Dark green leafy vegetables contain similar or larger amounts of amino acids than the Recommended Daily Allowance (RDA). However, because of the confusion between vegetables (roots) and greens, we are told that vegetables, including greens, are a poor source of amino acids. Dr. Joel Fuhrman wrote in his book Eat to Live: “Even physicians and dietitians… are surprised to learn that …when you eat large quantities of green vegetables, you receive a considerable amount of protein.”

I like the explanation provided by Victoria Boutenko on her blog:

Let me explain the difference between complex proteins found in meat, dairy, fish, etc. and individual amino acids, found in fruits, vegetables, and especially in greens.

It is clear that the body has to work a lot less when creating protein from the assortment of individual amino acids from greens, rather than the already combined, long molecules of protein, assembled according to the foreign pattern of a totally different creature such as a cow or a chicken. I would like to explain the difference between complex proteins and individual amino acids with a simple anecdote.

Imagine that you have to make a wedding dress for your daughter. Consuming the complex proteins that we get from cows or other creatures is like going to the second hand store, and buying many other people’s used dresses, coming home and spending several hours ripping apart pieces of the dresses that you like and combining them into a new dress for your daughter. This alternative will take a lot of time and energy and will leave a great deal of garbage. You could never make a perfect dress this way.

Consuming individual amino acids is like taking your daughter to a fabric store to buy beautiful new fabric, lace, buttons, ribbons, threads, and pearls. With these essential elements you can make a beautiful dress that fits her unique body perfectly. Similarly, when you eat greens, you “purchase” new amino acids, freshly made by sunshine and chlorophyll, which the body will use to rebuild its parts according to your own unique DNA.

Contrary to this, your body would have a hard time trying to make a perfect molecule of protein out of someone else’s molecules, which consist of totally different combinations of amino acids. Plus, your body would most likely receive a lot of unnecessary pieces that are hard to digest. These pieces would be floating around in your blood like garbage for a long time, causing allergies and other health problems. Professor W. A. Walker from the Department of Nutrition at the Harvard School of Public Health, states that, “Incompletely digested protein fragments may be absorbed into the bloodstream. The absorption of these large molecules contributes to the development of food allergies and immunological disorders.” Source: Raw Family Blog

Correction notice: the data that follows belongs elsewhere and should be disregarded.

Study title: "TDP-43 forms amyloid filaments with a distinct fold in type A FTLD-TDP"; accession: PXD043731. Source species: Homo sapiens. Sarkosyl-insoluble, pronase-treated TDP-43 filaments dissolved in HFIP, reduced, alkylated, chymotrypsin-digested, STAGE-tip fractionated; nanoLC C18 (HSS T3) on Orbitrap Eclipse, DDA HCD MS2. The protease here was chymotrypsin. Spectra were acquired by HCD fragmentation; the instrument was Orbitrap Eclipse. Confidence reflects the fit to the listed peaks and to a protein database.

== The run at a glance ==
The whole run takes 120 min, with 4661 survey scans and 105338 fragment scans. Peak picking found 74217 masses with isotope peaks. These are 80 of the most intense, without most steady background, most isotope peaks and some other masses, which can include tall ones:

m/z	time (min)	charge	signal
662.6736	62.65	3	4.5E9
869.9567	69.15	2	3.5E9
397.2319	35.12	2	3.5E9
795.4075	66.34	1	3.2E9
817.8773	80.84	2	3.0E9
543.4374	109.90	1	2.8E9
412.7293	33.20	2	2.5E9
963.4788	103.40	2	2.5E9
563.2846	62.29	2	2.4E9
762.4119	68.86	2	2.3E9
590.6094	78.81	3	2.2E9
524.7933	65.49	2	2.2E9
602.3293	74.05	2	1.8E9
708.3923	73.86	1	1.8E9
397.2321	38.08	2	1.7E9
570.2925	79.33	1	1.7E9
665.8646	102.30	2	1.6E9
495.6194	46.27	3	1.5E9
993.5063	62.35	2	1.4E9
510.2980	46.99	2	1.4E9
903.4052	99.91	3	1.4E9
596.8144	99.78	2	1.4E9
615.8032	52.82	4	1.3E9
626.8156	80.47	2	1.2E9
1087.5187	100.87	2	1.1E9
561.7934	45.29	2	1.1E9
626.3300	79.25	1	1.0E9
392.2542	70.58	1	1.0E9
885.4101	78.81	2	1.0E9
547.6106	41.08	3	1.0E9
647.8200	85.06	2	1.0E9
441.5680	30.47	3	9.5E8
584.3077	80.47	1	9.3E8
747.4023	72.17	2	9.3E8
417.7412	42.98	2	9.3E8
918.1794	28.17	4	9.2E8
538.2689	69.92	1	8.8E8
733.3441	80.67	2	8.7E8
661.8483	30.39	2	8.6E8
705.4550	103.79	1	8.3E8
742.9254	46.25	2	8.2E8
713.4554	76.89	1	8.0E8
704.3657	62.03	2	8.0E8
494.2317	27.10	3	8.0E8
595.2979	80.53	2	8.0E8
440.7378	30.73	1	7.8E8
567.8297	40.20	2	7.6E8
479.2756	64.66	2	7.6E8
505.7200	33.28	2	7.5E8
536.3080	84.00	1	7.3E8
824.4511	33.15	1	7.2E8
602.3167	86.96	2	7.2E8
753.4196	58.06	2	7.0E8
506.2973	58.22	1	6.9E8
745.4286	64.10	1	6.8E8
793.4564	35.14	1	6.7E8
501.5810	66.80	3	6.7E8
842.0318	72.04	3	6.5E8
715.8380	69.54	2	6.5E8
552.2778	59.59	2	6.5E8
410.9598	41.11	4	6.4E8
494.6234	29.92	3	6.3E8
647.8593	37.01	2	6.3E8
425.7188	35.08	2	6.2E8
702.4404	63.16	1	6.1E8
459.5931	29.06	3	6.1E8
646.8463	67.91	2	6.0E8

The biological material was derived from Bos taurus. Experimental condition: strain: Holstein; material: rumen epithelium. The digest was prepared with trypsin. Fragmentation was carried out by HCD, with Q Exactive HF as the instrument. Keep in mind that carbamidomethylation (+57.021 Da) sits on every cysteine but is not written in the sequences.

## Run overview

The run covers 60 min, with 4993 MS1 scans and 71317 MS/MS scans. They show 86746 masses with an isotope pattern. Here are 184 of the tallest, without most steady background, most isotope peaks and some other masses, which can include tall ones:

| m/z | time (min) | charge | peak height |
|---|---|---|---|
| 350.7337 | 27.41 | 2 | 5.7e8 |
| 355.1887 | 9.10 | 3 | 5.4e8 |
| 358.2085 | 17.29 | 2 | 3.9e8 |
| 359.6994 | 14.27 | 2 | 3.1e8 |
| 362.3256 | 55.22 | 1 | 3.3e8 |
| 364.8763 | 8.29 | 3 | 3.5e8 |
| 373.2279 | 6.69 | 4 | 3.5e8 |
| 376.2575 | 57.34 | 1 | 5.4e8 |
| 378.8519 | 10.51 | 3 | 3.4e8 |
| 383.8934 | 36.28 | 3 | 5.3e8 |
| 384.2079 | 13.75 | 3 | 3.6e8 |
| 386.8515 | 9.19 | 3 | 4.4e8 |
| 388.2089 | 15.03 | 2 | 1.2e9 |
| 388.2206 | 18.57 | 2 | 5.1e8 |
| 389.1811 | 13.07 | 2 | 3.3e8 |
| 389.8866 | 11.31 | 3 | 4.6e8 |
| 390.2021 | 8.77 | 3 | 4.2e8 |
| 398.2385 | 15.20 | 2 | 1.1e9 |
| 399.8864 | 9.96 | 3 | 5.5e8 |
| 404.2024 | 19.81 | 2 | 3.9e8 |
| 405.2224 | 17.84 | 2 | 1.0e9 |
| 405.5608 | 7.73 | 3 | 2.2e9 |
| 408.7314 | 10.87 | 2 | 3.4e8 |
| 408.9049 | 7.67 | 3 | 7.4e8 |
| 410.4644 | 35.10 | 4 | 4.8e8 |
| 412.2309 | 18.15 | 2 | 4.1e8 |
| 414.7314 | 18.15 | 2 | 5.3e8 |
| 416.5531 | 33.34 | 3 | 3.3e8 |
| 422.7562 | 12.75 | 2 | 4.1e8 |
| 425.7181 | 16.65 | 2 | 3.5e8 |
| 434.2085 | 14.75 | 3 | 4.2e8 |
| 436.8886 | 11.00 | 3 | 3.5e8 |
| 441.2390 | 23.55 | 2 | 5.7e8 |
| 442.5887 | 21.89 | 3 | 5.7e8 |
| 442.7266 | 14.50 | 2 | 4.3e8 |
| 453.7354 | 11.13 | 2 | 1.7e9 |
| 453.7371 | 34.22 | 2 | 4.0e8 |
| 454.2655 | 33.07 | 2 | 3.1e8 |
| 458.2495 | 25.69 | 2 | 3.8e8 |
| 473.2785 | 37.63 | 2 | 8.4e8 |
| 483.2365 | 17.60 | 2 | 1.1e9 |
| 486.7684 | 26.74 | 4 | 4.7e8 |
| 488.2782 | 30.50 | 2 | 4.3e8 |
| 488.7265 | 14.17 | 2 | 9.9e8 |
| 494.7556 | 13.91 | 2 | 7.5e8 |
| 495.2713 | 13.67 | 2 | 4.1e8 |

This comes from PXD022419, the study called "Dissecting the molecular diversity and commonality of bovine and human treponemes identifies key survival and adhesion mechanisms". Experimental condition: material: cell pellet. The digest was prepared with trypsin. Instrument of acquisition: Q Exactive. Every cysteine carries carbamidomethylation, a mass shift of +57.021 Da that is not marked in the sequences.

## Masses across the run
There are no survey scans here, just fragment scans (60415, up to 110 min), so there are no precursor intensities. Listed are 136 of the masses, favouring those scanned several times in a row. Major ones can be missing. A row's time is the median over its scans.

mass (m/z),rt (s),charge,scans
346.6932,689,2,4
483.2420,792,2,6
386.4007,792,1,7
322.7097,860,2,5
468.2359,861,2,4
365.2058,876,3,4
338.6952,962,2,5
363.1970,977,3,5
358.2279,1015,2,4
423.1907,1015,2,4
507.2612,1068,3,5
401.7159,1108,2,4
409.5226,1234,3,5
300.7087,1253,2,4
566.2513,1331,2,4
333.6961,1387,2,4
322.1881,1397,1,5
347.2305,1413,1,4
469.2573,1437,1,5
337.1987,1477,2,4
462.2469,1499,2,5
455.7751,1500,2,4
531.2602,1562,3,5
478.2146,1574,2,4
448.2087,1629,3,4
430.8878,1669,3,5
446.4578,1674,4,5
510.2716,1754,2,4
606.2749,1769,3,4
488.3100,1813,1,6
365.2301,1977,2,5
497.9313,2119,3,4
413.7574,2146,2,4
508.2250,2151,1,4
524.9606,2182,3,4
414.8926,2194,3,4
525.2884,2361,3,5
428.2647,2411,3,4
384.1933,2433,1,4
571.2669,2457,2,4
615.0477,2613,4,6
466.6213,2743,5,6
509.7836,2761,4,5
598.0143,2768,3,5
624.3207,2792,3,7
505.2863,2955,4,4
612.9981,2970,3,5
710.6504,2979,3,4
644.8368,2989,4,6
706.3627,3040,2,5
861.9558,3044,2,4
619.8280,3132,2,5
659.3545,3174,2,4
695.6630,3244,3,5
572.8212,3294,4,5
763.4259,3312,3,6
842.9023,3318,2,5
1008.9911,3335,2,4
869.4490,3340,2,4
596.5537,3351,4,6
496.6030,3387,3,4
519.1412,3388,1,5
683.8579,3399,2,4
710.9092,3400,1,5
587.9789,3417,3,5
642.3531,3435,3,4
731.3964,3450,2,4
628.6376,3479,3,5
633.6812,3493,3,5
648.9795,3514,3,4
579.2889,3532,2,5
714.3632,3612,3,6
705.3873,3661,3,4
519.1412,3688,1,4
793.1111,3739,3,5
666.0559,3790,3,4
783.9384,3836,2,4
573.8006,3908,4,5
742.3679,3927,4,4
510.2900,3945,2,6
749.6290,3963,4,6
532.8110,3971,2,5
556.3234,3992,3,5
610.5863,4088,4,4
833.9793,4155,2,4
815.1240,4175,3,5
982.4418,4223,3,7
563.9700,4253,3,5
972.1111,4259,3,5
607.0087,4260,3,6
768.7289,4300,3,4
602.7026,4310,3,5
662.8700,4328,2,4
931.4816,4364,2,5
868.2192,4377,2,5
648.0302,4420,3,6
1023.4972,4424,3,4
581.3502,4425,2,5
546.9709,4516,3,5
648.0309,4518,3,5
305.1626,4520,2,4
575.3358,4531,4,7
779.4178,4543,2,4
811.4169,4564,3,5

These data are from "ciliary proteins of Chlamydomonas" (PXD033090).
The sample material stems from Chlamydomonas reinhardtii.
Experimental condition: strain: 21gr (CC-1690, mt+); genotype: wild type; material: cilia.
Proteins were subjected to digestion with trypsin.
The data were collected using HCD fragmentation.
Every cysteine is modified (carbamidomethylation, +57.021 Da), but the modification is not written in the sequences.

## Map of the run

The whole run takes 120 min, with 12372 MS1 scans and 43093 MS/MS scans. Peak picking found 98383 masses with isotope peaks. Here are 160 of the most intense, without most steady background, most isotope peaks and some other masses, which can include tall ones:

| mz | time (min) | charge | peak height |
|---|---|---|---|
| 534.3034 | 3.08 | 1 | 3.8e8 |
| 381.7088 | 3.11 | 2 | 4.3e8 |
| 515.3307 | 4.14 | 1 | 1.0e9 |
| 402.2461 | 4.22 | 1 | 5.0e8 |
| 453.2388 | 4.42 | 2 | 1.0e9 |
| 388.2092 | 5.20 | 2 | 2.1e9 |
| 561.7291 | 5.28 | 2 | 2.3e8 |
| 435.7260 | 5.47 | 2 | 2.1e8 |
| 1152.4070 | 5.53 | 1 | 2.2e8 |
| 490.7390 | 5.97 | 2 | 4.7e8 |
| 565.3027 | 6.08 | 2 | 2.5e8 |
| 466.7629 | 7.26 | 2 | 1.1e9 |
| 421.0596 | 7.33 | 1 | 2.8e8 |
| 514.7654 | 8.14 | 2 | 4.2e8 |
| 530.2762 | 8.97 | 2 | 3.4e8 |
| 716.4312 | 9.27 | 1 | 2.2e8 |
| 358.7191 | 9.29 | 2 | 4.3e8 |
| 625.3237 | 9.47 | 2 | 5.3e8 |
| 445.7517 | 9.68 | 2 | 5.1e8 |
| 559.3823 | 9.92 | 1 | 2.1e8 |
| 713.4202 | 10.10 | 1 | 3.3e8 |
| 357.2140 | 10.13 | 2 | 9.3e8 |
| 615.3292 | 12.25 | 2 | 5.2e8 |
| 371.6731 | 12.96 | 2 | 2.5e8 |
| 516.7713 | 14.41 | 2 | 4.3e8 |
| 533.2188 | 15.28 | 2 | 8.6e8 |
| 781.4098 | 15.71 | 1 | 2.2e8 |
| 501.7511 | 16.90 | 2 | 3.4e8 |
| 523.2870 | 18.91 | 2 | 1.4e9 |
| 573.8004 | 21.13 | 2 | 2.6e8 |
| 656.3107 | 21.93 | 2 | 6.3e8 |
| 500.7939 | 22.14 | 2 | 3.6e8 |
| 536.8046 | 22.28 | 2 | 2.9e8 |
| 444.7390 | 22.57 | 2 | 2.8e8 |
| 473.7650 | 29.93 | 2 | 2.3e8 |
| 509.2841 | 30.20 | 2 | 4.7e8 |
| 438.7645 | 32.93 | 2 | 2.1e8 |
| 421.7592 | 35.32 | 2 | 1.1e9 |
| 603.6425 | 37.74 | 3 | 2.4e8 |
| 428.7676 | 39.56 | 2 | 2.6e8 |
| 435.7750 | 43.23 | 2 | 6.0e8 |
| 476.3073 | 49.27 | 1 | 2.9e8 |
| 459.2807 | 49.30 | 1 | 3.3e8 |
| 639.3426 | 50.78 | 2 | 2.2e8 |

What About Adding Protein Powders To A Smoothie

As I have explained above, green smoothies already contain all the proteins that you need. A protein powder is a highly processed food, and I don’t recommend adding any to your green smoothies. If you decide to do it, choose high quality plant-based powder.

If you wish to add more high-protein foods to smoothies to make them more filling, I recommend adding a handful of nuts or seeds, such as pumpkin or sunflower seeds.  Adding ground nuts or seeds to your smoothie not only adds protein, but boosts the healthy fat content which makes a green smoothie more satisfying and keeps you full longer. Nuts and seeds are also mineral powerhouses and will make your smoothie not only high in vitamins and antioxidants, but also rich with minerals.

Try small amounts of raw nuts such as almonds, cashews, walnuts, Brazil nuts or macadamia nuts. Sunflower, pumpkin, sesame,  hemp, flax and chia seeds are all excellent when ground up and added to smoothies. You can also add a tablespoon of raw nut butter, or substitute water with almond milk.

Just don’t overdo the fat content of your smoothie or else bloating, gas and digestion problems may result.

What About Milk?

While milk does contain protein, all of our smoothie recipes are dairy-free. I do not recommend using milk or yogurt as a base for smoothies, especially green smoothies. Consuming dairy has been linked to a variety of health problems and can get in the way with your ability to lose weight and obtain optimal health. For more on dairy, click here.

Resources:

World Health Organization (http://www.who.int/nutrition/publications/public_health_nut9.pdf)

http://michaelbluejay.com/veg/protein.html

 

Questions? Comments? Suggestions?

If you have a favorite recipe, why not submit it here in the comment section of this smoothie recipes blog for others to enjoy too!

I also welcome any comments, questions and suggestions. Thanks!